Anomalous H2 Desorption Rate of NaAlH4 Confined in Nitrogen-Doped Nanoporous Carbon Frameworks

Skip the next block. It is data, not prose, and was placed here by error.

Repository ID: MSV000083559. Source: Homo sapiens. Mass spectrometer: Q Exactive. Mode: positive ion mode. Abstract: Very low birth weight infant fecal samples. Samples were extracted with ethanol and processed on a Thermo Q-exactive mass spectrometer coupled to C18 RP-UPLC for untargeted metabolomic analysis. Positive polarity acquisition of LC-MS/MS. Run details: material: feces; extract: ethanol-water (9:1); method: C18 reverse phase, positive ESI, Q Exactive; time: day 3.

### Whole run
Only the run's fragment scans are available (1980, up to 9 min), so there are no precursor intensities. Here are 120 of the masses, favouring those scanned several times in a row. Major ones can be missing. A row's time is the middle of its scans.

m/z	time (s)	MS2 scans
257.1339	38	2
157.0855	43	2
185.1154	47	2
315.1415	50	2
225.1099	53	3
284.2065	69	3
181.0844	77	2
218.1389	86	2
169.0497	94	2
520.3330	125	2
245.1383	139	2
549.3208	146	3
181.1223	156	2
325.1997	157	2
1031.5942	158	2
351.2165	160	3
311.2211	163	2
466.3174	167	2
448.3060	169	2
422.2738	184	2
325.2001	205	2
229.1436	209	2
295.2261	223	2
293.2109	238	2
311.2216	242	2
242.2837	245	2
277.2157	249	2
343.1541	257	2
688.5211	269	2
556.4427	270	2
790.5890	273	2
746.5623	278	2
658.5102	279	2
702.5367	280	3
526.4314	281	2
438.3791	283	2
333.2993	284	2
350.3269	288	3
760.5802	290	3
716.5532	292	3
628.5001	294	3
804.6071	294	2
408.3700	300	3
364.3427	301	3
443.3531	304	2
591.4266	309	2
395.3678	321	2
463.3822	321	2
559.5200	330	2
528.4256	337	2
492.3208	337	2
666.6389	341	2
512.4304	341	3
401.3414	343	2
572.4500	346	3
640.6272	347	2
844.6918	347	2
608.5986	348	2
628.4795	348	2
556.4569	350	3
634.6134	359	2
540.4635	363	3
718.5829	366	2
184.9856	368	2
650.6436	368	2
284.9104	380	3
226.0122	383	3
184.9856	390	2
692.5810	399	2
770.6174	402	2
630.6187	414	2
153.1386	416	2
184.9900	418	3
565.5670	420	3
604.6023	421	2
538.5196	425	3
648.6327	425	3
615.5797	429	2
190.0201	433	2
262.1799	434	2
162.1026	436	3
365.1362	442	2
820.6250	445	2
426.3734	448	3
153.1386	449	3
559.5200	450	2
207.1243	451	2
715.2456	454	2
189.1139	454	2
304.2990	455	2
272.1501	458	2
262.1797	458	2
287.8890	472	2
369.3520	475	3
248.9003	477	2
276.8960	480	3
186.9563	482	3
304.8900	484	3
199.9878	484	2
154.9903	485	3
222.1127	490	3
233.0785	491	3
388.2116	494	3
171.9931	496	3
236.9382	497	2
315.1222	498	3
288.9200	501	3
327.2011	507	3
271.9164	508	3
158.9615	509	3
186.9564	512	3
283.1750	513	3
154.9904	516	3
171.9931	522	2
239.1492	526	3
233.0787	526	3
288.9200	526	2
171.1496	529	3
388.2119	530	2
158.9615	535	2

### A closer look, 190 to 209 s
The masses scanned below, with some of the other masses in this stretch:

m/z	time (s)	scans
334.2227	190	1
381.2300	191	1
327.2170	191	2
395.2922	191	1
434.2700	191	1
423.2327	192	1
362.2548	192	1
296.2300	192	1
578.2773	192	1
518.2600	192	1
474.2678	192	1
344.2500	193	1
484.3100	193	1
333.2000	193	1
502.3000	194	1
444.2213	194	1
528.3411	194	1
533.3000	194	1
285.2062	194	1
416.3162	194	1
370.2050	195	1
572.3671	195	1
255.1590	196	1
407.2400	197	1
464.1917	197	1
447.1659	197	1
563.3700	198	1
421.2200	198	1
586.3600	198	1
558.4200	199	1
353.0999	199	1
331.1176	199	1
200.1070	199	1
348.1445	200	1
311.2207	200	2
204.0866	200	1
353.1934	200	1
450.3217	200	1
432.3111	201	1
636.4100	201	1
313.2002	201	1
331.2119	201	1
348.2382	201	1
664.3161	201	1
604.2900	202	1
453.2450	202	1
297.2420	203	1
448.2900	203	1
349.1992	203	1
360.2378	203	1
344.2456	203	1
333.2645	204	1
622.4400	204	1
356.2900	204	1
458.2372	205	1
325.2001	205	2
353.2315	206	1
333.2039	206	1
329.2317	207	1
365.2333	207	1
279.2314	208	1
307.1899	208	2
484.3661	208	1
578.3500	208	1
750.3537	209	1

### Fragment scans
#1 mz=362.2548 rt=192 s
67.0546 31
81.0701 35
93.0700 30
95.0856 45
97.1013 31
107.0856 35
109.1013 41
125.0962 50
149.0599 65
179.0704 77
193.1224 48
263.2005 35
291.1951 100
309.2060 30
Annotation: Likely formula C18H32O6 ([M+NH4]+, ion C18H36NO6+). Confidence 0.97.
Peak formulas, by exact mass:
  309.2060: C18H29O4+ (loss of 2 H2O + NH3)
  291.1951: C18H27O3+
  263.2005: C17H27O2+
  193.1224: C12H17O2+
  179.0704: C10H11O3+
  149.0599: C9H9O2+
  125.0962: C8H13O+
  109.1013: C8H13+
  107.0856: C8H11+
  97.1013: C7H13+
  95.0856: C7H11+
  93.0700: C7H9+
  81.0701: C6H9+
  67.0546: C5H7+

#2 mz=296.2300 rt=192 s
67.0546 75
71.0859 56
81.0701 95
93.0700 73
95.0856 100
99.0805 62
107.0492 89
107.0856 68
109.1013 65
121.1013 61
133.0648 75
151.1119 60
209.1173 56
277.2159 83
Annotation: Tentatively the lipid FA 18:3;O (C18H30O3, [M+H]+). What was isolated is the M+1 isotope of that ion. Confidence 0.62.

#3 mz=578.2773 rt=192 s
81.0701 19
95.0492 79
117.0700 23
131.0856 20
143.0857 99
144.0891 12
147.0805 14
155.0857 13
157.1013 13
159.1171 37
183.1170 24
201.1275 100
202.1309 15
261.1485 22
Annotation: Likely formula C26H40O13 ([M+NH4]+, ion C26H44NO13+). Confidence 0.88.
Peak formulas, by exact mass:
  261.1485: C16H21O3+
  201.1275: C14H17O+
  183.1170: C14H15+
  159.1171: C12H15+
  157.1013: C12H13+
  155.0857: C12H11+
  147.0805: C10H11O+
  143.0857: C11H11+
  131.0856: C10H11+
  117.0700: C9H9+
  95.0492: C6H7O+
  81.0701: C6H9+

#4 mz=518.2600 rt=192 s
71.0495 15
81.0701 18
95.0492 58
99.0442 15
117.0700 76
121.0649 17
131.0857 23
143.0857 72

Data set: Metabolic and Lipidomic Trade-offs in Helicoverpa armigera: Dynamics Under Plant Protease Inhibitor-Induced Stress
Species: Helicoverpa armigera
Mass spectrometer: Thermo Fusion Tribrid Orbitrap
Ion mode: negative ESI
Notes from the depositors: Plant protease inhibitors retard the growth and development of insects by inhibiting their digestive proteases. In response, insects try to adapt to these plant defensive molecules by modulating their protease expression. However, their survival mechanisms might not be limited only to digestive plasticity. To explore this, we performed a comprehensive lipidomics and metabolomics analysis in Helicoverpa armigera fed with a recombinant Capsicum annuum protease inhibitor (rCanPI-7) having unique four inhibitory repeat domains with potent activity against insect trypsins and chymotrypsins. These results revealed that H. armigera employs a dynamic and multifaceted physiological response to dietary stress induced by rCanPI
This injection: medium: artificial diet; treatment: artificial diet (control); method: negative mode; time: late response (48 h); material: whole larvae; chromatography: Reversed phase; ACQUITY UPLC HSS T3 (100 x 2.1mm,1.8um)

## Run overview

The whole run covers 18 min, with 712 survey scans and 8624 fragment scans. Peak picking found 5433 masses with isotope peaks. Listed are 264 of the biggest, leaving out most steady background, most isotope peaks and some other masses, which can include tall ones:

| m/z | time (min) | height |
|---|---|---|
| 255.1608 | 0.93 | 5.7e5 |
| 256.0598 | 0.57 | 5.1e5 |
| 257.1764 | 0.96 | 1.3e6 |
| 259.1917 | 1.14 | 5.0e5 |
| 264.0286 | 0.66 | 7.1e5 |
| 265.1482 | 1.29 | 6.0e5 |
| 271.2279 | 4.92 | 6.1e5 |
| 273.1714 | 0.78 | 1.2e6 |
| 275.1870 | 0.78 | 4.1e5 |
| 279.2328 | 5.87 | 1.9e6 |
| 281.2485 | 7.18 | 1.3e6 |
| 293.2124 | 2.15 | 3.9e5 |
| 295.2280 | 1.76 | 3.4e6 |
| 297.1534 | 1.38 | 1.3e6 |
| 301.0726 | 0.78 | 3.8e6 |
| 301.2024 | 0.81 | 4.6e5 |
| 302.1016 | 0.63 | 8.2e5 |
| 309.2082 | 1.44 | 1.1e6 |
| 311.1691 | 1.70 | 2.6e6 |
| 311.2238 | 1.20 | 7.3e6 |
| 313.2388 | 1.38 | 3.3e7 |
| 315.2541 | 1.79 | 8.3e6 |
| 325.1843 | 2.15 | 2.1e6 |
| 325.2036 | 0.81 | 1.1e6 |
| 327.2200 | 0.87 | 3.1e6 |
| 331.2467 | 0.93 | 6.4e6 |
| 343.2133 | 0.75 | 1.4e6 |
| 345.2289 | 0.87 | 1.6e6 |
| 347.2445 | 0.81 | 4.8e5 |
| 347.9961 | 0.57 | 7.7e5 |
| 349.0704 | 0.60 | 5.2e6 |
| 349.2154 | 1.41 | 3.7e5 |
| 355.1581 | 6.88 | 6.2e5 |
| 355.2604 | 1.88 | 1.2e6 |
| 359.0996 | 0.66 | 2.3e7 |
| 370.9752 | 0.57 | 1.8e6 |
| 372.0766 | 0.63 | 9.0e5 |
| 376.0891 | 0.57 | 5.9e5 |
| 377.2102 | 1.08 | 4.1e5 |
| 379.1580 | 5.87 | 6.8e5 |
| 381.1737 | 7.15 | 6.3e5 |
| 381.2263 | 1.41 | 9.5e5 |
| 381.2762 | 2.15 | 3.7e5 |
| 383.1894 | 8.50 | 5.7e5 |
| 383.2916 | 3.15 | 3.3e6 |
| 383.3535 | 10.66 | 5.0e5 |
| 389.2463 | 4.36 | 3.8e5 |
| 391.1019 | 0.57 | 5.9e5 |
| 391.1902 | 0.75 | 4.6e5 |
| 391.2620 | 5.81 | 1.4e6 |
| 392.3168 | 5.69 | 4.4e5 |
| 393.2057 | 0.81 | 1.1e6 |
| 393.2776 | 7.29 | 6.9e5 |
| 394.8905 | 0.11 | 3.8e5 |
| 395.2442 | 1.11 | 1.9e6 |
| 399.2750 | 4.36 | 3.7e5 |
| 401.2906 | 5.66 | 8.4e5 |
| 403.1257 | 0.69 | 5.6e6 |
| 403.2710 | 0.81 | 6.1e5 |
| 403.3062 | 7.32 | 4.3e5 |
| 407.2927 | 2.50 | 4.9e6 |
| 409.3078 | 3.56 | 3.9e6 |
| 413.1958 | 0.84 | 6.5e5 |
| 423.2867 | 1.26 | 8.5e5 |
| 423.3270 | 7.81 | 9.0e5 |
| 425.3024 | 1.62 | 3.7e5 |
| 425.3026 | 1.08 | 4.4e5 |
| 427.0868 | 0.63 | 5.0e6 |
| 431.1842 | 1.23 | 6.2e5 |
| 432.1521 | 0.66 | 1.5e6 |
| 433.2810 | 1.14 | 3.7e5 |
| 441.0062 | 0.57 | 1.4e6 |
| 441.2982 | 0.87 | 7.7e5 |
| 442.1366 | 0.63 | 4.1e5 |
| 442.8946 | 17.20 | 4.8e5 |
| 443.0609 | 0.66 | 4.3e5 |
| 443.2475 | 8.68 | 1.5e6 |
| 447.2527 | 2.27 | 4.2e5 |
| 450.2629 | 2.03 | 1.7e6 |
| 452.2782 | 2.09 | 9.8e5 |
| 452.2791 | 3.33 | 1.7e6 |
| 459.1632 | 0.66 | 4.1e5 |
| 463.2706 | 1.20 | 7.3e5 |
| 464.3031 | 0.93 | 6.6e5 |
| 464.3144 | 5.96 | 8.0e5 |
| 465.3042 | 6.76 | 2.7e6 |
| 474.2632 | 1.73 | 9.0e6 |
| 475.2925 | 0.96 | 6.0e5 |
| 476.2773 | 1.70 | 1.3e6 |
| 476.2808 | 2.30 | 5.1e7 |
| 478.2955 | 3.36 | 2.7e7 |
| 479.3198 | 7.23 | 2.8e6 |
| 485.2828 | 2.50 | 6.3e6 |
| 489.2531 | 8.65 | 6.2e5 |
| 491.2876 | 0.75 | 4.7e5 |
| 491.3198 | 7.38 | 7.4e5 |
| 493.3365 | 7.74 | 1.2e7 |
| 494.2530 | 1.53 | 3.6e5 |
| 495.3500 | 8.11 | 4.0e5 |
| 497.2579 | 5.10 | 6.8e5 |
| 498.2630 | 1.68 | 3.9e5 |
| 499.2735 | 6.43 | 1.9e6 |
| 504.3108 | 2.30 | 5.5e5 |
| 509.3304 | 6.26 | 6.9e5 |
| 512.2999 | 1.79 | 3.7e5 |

Confining NaAlH4 in nanoporous carbon scaffolds is known to alter the sorption kinetics and/or pathways of the characteristic bulk hydride reactions through interaction with the framework at the interface, increased specific surface area of the resulting nanoparticles, decreased hydrogen diffusion distances, and prevention of phase segregation. Although the nanosize effects have been well studied, the influence of the carbon scaffold surface chemistry remains unclear. Here we compare the hydrogen sorption characteristics of NaAlH4 confined by melt infiltration in nitrogen-doped/undoped ordered nanoporous carbon of two different geometries. 23Na and 27Al MAS NMR, N2 sorption, and PXRD verify NaAlH4 was successfully confined and remains intact in the carbon nanopores after infiltration. Both the N-doped/undoped nanoconfined systems demonstrate improved reversibility in relation to the bulk hydride during hydrogen desorption/absorption cycling. Isothermal kinetic measurements indicate a lowering of the activation energy for H2 desorption by as much as 70 kJ/mol in N-doped frameworks, far larger than the reduction in carbon-only frameworks. Most interestingly, this dramatic lowering of the activation energy is accompanied by an unexpected and anomalously low NaAlH4 desorption rate in the N-doped frameworks. This suggests that the framework surface chemistry plays an important role in the desorption process and that the rate limiting step for desorption may be associated with interactions of the hydride and host surface. Our results indicate that functionalization of carbon scaffold surface chemistry with heteroatoms provides a powerful method of altering the characteristic hydrogen sorption properties of confined metal hydride systems. This technique may prove beneficial in the path to a viable metal hydride-based hydrogen storage system.